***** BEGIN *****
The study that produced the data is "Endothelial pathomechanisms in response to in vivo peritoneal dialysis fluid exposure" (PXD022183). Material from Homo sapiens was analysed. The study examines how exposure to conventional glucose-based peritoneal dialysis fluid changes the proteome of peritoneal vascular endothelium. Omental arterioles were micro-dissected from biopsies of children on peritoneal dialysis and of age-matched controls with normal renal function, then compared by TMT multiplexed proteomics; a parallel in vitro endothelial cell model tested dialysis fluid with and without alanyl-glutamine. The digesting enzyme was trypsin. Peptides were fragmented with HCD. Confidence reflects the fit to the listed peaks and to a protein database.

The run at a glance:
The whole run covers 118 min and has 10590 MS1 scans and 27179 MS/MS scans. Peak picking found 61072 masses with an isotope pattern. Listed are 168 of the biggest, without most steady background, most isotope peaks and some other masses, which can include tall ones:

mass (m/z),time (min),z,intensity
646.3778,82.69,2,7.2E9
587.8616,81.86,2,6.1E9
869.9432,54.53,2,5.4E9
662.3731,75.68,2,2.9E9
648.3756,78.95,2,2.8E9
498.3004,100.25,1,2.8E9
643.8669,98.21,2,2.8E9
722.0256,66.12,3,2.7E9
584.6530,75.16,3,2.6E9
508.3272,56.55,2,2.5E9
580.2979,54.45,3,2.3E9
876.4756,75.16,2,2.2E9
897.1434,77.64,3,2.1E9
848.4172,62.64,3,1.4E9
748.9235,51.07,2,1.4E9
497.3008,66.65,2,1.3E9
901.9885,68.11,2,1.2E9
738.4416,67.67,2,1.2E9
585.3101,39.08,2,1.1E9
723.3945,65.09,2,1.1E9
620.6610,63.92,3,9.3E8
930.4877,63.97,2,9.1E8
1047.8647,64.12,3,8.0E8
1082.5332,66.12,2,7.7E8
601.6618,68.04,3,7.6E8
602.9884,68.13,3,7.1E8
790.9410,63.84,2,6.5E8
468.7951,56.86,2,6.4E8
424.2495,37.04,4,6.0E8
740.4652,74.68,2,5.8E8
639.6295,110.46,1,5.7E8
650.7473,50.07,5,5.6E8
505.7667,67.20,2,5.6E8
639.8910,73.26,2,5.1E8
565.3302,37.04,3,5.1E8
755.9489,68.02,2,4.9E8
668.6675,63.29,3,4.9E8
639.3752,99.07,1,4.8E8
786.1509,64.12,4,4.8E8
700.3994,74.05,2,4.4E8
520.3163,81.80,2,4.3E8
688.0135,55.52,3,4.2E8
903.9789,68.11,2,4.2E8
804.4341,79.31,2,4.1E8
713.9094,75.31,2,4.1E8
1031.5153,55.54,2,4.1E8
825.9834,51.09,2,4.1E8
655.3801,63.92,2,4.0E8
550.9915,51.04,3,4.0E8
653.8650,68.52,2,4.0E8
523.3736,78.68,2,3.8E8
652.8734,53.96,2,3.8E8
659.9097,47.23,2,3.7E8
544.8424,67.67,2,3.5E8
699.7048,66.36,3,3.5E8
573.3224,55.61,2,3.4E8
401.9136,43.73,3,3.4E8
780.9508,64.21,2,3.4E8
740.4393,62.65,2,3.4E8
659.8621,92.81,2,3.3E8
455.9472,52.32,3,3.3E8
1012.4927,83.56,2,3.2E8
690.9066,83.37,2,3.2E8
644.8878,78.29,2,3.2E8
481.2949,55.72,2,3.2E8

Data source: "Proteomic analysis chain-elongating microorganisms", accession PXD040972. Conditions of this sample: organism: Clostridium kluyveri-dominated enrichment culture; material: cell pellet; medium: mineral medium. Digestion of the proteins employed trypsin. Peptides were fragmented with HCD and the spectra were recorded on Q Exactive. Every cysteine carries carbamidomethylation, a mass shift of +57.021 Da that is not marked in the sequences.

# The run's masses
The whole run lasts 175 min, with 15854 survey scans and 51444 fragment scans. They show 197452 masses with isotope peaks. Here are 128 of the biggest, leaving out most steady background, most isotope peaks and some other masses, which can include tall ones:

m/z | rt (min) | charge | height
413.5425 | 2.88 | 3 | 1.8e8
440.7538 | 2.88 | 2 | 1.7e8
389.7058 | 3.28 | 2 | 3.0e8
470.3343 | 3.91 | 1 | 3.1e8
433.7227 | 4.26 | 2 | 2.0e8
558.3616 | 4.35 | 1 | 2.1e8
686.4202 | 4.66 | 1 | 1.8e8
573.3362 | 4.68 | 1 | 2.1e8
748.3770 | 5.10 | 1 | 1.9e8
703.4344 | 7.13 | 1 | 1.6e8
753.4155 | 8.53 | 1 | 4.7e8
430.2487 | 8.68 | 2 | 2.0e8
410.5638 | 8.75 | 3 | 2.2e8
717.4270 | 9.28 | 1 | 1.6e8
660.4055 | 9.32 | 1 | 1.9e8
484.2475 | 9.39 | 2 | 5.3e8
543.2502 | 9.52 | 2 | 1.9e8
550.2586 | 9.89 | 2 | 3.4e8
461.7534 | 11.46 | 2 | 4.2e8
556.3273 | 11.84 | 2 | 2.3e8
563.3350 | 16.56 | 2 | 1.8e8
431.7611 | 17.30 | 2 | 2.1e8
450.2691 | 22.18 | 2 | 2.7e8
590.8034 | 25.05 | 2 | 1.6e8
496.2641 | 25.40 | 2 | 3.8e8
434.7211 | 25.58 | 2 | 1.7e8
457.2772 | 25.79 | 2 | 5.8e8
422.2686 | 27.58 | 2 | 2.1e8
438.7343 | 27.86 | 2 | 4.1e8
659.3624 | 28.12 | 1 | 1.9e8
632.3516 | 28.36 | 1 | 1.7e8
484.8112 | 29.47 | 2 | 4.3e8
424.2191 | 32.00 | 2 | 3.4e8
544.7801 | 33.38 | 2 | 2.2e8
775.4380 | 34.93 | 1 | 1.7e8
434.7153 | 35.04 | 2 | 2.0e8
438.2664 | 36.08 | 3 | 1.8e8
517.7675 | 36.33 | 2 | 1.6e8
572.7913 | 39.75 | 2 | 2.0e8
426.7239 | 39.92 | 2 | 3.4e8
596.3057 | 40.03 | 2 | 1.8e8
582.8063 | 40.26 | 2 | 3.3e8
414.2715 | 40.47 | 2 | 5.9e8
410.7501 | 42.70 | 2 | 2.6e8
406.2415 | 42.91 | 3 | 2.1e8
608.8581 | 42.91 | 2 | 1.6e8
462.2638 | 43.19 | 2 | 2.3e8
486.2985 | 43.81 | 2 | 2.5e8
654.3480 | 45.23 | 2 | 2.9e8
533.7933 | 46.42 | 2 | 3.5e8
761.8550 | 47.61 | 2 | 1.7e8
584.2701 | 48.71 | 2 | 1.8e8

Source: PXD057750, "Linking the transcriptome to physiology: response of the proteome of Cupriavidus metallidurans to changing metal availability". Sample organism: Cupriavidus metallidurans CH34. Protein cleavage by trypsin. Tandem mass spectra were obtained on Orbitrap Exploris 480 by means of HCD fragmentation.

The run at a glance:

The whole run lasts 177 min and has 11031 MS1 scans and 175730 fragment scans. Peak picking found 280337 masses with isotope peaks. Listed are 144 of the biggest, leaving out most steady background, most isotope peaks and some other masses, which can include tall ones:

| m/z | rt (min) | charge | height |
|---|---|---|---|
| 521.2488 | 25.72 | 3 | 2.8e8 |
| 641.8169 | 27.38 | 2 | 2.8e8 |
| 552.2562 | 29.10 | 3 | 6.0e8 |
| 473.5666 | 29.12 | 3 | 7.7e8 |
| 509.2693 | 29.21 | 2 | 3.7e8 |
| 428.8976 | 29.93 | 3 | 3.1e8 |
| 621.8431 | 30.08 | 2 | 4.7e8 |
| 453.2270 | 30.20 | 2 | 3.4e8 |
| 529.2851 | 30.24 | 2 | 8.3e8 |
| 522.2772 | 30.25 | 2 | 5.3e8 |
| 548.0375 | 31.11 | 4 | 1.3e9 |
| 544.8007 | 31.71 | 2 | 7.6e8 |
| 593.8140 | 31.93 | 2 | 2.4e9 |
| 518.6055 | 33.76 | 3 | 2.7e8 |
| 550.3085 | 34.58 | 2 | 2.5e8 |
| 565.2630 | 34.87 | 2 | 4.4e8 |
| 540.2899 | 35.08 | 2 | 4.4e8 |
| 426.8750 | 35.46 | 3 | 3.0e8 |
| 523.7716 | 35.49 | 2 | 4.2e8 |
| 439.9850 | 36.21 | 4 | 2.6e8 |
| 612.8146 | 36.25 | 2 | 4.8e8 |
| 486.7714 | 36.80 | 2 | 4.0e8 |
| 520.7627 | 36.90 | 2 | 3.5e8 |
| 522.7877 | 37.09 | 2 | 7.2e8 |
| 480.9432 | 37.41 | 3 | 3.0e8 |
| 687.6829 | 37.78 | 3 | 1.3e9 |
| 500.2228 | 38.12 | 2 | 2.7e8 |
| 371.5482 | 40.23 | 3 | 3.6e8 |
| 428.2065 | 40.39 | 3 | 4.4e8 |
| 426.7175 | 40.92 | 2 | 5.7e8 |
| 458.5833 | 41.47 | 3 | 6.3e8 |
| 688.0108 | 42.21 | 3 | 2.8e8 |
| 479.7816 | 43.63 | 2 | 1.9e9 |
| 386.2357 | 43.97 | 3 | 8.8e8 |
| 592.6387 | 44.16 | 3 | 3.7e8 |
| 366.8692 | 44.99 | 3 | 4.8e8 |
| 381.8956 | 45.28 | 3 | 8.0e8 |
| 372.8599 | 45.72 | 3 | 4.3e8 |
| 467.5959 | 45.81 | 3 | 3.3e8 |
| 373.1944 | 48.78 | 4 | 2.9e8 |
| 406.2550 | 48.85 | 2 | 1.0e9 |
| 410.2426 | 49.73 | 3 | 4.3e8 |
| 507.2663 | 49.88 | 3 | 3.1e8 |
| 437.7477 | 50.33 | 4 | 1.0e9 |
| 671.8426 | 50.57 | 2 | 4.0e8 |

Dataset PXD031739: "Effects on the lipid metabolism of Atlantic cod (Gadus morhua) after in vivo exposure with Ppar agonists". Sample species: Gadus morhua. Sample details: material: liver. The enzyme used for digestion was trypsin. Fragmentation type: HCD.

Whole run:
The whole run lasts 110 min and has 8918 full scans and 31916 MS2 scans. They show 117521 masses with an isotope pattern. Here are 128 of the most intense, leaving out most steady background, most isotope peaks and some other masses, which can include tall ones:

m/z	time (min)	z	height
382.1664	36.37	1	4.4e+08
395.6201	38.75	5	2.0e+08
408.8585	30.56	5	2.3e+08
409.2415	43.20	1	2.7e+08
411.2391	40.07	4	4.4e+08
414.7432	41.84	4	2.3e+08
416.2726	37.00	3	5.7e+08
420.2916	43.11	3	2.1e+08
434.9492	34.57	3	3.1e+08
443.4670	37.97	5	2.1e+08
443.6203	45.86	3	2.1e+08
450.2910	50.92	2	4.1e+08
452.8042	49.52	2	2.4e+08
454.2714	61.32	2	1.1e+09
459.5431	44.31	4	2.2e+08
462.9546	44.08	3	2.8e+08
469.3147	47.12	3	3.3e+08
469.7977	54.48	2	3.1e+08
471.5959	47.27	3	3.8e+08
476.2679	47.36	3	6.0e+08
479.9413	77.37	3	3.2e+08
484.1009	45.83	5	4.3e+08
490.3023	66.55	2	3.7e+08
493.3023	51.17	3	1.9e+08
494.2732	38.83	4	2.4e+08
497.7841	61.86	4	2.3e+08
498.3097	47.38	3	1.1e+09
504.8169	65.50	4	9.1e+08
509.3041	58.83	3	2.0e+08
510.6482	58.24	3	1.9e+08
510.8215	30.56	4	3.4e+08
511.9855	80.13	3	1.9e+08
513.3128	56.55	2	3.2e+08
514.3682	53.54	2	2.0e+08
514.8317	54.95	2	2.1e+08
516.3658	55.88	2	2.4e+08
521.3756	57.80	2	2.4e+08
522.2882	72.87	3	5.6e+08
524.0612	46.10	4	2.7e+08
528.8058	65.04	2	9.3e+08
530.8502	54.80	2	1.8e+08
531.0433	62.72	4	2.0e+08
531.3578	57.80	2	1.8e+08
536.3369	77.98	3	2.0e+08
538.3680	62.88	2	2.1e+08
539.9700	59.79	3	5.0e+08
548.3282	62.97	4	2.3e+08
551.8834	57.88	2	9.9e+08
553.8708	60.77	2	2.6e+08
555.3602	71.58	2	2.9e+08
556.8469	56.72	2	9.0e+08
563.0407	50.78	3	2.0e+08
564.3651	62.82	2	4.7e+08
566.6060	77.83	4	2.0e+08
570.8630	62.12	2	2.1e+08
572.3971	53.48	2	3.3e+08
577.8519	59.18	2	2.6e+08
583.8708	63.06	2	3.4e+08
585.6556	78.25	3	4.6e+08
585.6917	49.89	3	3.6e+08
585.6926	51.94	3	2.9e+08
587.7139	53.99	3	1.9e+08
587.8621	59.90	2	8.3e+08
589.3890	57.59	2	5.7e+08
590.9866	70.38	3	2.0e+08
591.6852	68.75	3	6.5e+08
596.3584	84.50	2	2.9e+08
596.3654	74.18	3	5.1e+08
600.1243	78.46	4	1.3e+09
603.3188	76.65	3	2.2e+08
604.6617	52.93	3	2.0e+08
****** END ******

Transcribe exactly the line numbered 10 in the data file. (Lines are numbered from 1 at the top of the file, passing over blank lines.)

498.3004,100.25,1,2.8E9